Why else do graduates ponce around in absurd Batman capes with silly hats, holding ‘scrolls’? Why else, in an age of digital photography, would the physicist Peter Higgs be ‘honoured’ recently by having his portrait painted? Why do judges, in an effort to be taken seriously, wear 18th century-style fancy dress? Our most atavistic impulses seem to lurk in the deepest parts of our brain, right down in the reptilian cortex, where our conscious rational minds have no dominion.
Can you see where this argument is going yet? Chief reptile David Cameron has lately struck a limp blow for frontal lobe thinking by announcing a £1m ‘grand innovation prize’ to solve the ‘biggest problem of our time’ (BBC News Politics, 14 June). And just what might that problem be, the pundits ask? That, declares the Prime Minister, is a matter ‘to be identified by the public’. Well, trust a millionaire not to know.
The ‘biggest problem of our time’ and the ‘grand innovation’ to solve it? Let’s see…
Ok, you know what’s coming next, don’t you? Of course you do. Capitalism itself, an economic system based on competitive selfishness in a world that can’t afford it any more, an anachronistic legacy of scarcity and the age of steam, that’s the ‘biggest problem’ by far. An economy that sets human against human and country against country to create a few gilded sultans amid a sea of squalor, that is the problemo numero uno that the public should identify. And the innovation? It follows naturally enough – the abolition of the private property basis of this economy, and with it trading, markets, money, banks, hierarchical nation states, and all the rest of it.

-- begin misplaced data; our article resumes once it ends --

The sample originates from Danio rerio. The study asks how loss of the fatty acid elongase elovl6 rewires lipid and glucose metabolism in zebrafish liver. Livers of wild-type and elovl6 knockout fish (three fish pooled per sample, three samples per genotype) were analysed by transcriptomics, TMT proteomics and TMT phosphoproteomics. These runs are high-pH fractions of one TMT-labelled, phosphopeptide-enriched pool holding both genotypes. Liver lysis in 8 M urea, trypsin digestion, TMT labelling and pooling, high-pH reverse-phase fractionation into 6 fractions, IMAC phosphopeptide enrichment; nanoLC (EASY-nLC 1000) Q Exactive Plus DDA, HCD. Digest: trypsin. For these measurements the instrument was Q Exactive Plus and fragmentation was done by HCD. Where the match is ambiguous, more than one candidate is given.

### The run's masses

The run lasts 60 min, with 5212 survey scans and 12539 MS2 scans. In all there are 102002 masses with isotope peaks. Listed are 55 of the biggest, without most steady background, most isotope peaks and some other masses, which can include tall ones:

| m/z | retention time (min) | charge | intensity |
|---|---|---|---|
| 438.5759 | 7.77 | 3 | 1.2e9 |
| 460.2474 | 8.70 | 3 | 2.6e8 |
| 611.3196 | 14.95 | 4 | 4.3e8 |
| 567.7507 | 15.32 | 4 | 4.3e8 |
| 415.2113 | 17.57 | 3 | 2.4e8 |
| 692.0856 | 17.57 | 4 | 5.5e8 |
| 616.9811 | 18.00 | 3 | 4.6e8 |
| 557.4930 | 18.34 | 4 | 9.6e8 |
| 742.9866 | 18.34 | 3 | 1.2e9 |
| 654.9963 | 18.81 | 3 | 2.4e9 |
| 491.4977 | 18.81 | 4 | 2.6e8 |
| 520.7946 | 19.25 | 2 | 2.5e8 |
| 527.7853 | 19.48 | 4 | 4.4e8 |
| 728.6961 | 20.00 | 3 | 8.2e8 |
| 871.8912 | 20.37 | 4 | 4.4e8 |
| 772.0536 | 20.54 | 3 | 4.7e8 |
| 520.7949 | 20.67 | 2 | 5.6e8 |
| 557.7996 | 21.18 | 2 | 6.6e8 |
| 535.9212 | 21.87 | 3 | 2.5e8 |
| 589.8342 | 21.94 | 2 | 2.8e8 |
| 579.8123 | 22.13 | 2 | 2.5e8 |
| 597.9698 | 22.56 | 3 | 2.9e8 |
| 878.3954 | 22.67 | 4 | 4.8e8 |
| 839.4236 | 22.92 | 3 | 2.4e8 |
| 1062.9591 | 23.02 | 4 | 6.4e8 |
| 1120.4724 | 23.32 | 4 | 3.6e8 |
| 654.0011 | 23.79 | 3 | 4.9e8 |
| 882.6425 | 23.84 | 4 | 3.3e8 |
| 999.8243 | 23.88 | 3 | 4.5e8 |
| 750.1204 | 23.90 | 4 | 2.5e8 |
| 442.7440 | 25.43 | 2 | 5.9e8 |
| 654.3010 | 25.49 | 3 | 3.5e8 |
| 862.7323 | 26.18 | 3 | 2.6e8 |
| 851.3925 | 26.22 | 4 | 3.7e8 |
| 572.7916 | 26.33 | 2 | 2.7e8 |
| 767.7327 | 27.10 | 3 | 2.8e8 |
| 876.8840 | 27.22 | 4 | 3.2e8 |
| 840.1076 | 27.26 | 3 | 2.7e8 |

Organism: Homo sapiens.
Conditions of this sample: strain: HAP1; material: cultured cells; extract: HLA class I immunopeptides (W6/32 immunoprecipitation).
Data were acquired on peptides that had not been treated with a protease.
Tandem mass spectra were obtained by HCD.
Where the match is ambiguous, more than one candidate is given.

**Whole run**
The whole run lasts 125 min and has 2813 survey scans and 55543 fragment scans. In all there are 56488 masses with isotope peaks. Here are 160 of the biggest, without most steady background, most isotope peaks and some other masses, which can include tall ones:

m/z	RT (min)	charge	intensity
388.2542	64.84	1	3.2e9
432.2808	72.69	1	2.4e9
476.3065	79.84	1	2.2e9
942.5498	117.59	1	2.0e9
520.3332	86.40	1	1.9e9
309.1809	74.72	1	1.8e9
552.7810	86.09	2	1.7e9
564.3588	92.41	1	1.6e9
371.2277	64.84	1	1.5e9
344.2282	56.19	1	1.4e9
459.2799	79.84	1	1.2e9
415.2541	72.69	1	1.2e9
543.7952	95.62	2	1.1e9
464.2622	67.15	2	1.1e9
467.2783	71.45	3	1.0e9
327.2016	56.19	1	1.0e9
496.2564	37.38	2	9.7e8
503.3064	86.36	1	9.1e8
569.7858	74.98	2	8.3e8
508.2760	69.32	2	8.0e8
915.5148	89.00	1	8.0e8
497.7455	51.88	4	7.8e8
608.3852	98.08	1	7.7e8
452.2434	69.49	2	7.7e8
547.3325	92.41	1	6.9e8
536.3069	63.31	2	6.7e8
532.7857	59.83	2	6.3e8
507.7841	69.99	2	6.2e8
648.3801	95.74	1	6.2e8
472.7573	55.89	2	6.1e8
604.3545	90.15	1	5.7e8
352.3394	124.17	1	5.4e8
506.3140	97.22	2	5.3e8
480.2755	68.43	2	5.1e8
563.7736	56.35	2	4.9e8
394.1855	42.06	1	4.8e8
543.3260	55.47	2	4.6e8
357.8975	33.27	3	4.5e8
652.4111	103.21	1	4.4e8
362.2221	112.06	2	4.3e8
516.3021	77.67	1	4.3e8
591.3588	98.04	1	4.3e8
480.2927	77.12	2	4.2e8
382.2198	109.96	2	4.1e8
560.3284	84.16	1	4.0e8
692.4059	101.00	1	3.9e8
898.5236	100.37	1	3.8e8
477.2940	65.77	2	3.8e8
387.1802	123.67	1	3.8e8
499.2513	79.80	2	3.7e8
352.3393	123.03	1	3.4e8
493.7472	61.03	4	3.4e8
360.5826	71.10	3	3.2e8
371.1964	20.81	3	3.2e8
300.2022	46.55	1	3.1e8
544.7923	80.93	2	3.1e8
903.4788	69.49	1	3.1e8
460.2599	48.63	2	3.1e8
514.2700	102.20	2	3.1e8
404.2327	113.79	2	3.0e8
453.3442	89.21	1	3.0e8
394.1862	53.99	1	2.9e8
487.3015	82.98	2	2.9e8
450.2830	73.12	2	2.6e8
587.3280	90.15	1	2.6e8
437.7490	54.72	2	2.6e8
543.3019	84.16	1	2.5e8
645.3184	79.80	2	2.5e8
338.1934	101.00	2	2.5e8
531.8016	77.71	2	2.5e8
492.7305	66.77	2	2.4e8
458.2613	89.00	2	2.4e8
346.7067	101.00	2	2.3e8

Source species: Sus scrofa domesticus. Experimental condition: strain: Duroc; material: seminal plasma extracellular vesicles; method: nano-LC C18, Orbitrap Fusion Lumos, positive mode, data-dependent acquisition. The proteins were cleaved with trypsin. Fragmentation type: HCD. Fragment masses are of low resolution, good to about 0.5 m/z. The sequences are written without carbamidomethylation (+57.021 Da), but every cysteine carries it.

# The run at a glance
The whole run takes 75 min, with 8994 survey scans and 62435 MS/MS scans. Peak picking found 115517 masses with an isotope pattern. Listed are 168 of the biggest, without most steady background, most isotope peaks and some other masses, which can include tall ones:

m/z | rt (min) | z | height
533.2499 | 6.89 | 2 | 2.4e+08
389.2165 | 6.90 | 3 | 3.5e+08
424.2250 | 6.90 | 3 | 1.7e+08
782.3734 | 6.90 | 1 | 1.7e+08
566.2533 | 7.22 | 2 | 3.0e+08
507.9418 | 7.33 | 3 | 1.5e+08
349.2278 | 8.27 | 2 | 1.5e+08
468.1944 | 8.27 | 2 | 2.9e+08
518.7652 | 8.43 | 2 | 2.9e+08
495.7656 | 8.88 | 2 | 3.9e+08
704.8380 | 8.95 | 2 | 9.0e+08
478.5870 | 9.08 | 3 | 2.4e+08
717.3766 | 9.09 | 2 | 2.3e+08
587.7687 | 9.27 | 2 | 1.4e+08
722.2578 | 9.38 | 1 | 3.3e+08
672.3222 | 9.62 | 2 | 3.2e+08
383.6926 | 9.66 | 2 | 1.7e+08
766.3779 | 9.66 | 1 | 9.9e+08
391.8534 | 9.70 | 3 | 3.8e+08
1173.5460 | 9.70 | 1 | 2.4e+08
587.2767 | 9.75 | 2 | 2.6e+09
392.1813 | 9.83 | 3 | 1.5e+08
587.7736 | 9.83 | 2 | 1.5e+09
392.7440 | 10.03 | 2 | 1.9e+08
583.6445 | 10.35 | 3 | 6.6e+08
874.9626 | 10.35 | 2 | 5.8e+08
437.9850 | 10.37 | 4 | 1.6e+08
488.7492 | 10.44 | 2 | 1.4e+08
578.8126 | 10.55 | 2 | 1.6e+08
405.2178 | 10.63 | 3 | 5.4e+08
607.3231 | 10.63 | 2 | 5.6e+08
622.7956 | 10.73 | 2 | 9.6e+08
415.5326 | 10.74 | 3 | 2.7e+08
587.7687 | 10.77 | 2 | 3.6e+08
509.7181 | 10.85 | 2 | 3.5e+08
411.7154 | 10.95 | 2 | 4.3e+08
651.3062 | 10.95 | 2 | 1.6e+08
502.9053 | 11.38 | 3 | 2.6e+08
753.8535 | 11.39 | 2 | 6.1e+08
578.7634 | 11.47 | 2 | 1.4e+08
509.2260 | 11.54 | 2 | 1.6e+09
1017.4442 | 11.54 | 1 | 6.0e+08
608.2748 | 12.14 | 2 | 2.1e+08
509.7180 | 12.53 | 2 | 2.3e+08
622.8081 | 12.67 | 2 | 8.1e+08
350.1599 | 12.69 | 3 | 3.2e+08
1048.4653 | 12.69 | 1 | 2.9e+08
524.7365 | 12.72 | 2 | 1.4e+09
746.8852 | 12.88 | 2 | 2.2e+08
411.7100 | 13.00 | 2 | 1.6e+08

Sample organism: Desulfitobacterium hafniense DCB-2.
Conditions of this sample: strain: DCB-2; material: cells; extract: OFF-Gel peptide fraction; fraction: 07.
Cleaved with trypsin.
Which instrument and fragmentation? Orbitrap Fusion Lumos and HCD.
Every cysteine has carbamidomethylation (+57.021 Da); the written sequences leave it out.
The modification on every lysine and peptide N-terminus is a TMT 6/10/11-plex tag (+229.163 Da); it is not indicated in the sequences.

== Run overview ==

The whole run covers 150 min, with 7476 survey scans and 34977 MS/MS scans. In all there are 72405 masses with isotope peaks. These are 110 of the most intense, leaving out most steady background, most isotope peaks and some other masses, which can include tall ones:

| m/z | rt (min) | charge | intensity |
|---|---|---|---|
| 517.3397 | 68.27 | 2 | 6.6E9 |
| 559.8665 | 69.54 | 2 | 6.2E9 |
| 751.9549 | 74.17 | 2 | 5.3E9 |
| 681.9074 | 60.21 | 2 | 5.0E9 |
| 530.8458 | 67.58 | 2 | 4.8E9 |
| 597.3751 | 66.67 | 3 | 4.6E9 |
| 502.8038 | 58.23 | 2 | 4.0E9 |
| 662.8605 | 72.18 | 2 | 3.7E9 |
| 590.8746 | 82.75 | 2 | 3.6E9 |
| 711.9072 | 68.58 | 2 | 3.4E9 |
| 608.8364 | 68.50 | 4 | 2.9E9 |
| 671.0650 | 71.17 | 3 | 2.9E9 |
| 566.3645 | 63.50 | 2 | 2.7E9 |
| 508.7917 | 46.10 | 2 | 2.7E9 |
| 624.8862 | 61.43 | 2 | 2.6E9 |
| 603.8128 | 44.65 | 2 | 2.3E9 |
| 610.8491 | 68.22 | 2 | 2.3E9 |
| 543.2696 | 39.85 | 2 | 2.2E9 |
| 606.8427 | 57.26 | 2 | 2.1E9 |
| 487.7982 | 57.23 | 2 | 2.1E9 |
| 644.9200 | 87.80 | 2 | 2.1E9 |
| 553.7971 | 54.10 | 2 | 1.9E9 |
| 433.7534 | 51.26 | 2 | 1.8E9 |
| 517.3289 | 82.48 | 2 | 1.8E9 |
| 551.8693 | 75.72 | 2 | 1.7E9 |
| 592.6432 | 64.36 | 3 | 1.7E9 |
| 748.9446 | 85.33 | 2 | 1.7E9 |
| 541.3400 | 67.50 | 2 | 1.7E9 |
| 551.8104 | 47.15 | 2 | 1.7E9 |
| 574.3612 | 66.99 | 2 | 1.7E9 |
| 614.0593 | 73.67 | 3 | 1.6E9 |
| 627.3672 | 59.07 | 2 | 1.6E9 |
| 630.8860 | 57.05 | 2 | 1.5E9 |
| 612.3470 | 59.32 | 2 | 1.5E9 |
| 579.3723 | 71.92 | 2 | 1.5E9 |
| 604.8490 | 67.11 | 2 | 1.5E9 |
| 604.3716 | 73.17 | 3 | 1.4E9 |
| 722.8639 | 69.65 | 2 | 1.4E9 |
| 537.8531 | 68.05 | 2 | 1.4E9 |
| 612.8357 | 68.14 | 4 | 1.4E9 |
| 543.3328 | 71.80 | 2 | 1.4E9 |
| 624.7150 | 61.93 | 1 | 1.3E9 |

That’s what we would say, isn’t it?
But summon our arguments how we may, we’re not going to win that prize money, no sirree. And why? Because it’s an unfair contest and Cameron’s Cast of Clowns hates socialists? Nope, because we’re wrong.
Capitalism isn’t the biggest problem of our time, because there’s an even bigger problem, and it’s already been alluded to. We are addicted to the past. We stand before the past like an actor against a backdrop and think that it defines us and determines what we are. We think we need the past and that we can’t be anything without it. We don’t see the world for what it is because we are obsessed with what it was. People say our civilisation is backward but that’s not right. It’s pathologically backwardly compatible.
There is a saying that the journey of a thousand miles begins with the first step, but that’s not always true. Sometimes there’s an obstacle in front of you. What’s required then is not a step, but a jump. The single greatest difficulty, and also the greatest virtue, of the socialist case is that it demands a leap to clear the entanglements of the legacy-strewn present. But to make the leap, unless it’s some blind and mad leap of faith, requires looking ahead into the future, coolly and clearly, and gauging the distance and the necessary run-up.
That’s what science aims to do, and that’s just what society isn’t doing. That’s why reformists are on a treadmill of sameness, forever in motion but never moving. That’s why we are buried up to our necks in useless legacy. Capitalism is not the biggest problem, because that could be overthrown tomorrow. How to make people look forward instead of back, that’s the real challenge of our times.